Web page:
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Each new Michael McGarrity novel about New Mexico lawman Kevin Kerney is better than the last. The latest, "Under the Color of Law" (Dutton, $23.95, 273 pages), is an amazing accomplishment that combines two usually disparate crime genres: the police procedural (non-urban variety) and the government-conspiracy thriller. He does it with intelligence and heart-pumping suspense, without skimping on either characterization or local color.  In five previous books, the author has put his thoughtful, honorable hero through enough professional and personal crises to give Job pause. Here, he ups the ante by returning Kerney to his hometown, Santa Fe, as the new chief of police at the precise time that an FBI anti-terrorism team arrives to cover up a local homicide using any means necessary.  Worse yet, their covert activities, which include falsifying evidence, torture and murder, are sanctioned by men at the highest levels of the government. The bad guys (and one spectacularly bad woman) are as arrogant as they are unscrupulous, and they make the mistake of underestimating Kerney's dedication and resourcefulness.  They may have all the spy toys at their disposal--state-of-the-art surveillance devices, cutting-edge weaponry, computer tricks, even helicopters--but Kerney has a tactician's mind, a wife whose years in the military have not been wasted, and loyal, brave friends and co-workers. The ensuing battle to the death, and the events leading up to it, form one of the most chilling and satisfying thrillers of the year. ©DICK LOCHTE, Special to The Times, LA Times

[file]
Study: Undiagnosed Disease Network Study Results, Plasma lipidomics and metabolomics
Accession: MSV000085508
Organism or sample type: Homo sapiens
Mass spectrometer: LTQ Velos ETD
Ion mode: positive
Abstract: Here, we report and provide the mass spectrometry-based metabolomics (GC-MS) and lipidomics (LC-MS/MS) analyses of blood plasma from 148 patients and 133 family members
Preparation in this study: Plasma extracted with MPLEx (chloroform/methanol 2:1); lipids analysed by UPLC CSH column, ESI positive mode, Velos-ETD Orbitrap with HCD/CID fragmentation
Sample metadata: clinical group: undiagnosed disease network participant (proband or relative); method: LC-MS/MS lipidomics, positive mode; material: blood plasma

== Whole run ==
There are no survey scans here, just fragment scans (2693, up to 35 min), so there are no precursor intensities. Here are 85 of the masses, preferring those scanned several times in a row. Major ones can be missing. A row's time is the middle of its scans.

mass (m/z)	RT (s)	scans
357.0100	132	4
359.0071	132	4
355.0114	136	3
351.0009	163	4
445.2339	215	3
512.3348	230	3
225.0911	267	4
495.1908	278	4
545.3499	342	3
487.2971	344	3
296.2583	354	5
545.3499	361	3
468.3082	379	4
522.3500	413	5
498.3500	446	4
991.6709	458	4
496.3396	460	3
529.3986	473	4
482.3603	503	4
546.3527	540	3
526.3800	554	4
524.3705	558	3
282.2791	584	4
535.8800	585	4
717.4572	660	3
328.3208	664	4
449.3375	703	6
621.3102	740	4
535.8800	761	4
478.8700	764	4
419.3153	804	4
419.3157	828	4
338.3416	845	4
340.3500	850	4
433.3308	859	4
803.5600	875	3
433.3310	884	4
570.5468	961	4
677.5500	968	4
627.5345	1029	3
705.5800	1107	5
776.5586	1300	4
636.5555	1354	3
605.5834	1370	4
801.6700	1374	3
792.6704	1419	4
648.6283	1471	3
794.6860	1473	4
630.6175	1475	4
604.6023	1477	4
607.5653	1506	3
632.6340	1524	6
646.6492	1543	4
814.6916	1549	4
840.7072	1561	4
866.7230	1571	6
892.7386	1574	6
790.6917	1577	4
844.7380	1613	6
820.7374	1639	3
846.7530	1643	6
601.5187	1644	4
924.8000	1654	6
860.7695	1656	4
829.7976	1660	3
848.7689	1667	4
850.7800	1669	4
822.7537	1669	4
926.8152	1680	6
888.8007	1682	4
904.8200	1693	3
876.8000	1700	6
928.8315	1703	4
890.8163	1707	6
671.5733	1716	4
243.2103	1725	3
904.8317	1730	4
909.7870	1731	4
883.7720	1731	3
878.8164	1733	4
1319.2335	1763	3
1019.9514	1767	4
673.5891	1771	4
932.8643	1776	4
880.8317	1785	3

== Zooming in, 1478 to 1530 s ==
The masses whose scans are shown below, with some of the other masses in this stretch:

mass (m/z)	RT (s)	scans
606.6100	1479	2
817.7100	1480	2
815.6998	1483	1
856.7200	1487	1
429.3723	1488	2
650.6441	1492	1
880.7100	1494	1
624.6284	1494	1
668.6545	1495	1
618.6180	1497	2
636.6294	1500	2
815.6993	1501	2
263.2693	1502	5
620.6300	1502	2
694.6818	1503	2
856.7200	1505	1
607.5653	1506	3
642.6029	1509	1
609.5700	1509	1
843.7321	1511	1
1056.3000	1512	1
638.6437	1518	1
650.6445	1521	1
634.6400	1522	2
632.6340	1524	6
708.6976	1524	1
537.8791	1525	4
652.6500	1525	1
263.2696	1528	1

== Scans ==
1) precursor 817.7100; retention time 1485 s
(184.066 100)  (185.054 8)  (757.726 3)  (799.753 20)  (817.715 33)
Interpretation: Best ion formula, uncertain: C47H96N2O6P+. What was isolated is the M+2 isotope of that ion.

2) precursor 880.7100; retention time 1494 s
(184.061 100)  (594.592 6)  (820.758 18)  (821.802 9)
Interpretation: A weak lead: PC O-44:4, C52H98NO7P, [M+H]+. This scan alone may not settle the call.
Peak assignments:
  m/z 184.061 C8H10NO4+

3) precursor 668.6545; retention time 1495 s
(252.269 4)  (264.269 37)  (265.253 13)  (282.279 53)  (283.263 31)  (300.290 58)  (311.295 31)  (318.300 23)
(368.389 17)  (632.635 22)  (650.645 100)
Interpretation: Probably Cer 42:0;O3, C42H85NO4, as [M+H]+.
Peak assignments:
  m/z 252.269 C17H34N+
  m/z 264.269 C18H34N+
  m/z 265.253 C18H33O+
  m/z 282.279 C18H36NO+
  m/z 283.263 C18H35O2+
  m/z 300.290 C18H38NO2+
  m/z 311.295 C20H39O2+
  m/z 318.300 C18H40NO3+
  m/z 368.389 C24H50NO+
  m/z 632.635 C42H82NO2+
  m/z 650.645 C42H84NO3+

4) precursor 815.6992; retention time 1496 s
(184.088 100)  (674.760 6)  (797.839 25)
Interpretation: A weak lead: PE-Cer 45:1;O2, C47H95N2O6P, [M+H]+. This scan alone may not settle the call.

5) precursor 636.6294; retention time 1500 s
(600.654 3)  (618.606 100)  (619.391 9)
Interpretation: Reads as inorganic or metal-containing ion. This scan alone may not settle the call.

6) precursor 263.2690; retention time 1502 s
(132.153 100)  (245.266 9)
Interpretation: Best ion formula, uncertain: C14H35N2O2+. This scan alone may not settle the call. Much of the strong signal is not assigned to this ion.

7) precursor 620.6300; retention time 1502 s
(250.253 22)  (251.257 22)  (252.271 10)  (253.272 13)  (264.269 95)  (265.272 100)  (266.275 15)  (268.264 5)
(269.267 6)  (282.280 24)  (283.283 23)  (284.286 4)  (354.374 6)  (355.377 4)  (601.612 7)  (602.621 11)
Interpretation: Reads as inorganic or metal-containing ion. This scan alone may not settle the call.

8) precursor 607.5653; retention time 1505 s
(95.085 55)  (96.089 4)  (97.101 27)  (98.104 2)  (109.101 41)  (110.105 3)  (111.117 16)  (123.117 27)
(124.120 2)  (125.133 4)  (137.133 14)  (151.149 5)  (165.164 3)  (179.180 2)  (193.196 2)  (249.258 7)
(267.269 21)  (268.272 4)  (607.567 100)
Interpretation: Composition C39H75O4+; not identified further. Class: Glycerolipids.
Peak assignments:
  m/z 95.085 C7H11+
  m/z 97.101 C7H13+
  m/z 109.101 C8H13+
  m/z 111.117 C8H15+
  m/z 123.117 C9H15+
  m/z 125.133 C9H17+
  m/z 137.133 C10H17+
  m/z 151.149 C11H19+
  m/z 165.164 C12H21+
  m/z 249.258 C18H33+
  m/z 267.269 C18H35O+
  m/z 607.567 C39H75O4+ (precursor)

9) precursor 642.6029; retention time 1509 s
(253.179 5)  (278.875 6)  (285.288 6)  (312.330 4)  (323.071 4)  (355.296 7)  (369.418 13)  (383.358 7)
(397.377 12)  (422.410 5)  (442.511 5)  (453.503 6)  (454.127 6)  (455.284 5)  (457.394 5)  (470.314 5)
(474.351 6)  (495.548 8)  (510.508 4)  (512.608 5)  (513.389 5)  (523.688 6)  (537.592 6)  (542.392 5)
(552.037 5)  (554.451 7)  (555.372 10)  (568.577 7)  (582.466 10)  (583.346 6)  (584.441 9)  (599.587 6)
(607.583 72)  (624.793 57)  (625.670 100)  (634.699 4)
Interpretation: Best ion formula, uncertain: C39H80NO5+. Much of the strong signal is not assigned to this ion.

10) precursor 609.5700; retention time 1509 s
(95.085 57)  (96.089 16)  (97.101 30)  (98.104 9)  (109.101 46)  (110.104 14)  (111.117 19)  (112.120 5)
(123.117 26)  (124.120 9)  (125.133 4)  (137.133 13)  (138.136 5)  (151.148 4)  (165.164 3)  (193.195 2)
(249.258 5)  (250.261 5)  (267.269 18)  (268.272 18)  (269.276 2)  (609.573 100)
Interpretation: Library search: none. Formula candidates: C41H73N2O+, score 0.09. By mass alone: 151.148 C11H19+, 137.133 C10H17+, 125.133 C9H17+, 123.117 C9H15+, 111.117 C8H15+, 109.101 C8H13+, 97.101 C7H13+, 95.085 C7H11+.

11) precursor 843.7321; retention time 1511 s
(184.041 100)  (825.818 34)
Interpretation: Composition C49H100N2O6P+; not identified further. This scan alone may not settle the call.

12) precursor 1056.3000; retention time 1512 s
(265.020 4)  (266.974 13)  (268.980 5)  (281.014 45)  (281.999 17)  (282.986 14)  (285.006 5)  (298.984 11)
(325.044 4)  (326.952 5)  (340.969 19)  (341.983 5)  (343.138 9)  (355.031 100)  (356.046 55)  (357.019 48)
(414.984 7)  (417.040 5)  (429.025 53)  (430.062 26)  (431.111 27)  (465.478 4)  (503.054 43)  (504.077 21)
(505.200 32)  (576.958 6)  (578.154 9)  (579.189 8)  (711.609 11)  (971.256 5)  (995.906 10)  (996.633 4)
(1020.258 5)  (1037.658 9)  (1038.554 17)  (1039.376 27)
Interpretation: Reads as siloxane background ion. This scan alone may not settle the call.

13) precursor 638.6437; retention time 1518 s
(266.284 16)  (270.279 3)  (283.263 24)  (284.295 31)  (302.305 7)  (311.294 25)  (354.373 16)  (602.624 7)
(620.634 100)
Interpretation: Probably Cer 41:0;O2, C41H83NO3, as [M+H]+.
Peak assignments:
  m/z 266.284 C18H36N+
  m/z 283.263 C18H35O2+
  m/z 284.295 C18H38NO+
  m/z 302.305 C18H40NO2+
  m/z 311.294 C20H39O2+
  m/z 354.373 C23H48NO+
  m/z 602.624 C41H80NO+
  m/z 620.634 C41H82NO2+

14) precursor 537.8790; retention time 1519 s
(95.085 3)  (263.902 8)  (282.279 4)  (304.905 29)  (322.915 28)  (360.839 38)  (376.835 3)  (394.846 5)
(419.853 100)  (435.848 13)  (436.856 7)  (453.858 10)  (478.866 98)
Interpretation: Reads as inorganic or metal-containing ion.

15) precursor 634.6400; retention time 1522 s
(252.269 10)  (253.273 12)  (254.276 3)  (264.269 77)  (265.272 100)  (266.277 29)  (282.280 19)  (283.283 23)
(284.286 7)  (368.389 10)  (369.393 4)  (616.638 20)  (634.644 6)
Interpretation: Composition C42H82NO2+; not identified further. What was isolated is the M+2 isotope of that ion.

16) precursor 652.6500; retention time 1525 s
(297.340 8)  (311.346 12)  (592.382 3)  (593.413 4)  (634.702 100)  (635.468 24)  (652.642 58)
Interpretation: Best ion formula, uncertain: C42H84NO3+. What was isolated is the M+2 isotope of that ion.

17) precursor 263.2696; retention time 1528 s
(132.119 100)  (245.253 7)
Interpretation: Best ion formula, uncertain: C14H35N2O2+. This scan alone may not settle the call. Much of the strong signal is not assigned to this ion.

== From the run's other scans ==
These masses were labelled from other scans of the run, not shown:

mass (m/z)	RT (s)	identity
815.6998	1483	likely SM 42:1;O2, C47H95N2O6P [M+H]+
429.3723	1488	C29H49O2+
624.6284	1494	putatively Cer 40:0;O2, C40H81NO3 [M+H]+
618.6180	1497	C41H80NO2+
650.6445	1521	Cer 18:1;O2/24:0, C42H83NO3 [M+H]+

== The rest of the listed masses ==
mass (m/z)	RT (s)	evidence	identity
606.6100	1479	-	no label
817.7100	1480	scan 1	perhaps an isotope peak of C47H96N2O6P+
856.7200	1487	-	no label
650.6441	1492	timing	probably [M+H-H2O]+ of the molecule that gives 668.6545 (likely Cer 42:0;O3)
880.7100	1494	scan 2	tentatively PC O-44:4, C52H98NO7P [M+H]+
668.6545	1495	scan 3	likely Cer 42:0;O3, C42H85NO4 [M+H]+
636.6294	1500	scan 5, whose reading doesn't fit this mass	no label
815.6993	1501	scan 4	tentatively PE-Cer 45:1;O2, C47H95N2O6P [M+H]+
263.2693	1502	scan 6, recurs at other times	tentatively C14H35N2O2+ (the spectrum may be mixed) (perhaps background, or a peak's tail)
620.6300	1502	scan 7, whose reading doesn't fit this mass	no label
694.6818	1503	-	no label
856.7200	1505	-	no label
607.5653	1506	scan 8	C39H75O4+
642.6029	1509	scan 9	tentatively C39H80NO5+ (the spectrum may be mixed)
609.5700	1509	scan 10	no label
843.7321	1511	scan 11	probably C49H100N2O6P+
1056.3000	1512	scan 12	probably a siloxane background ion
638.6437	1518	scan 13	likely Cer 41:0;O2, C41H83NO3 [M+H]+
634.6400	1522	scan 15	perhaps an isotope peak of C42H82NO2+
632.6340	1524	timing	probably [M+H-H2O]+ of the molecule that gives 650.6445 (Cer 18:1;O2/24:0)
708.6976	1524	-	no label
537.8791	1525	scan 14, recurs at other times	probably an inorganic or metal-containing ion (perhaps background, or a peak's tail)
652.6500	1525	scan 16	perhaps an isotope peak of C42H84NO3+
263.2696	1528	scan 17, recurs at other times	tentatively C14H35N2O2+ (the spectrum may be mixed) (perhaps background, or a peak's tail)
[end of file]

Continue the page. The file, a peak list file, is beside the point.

Under the Color of Law (2001) Under the Color of Law was judged one of the best books of 2001 by Deadly Pleasures magazine.  PLUS the glorious cover art found favour Under the Color of Law garnered its place in the Top 10 Bestsellers for 2001 of the Independent Mystery Booksellers Association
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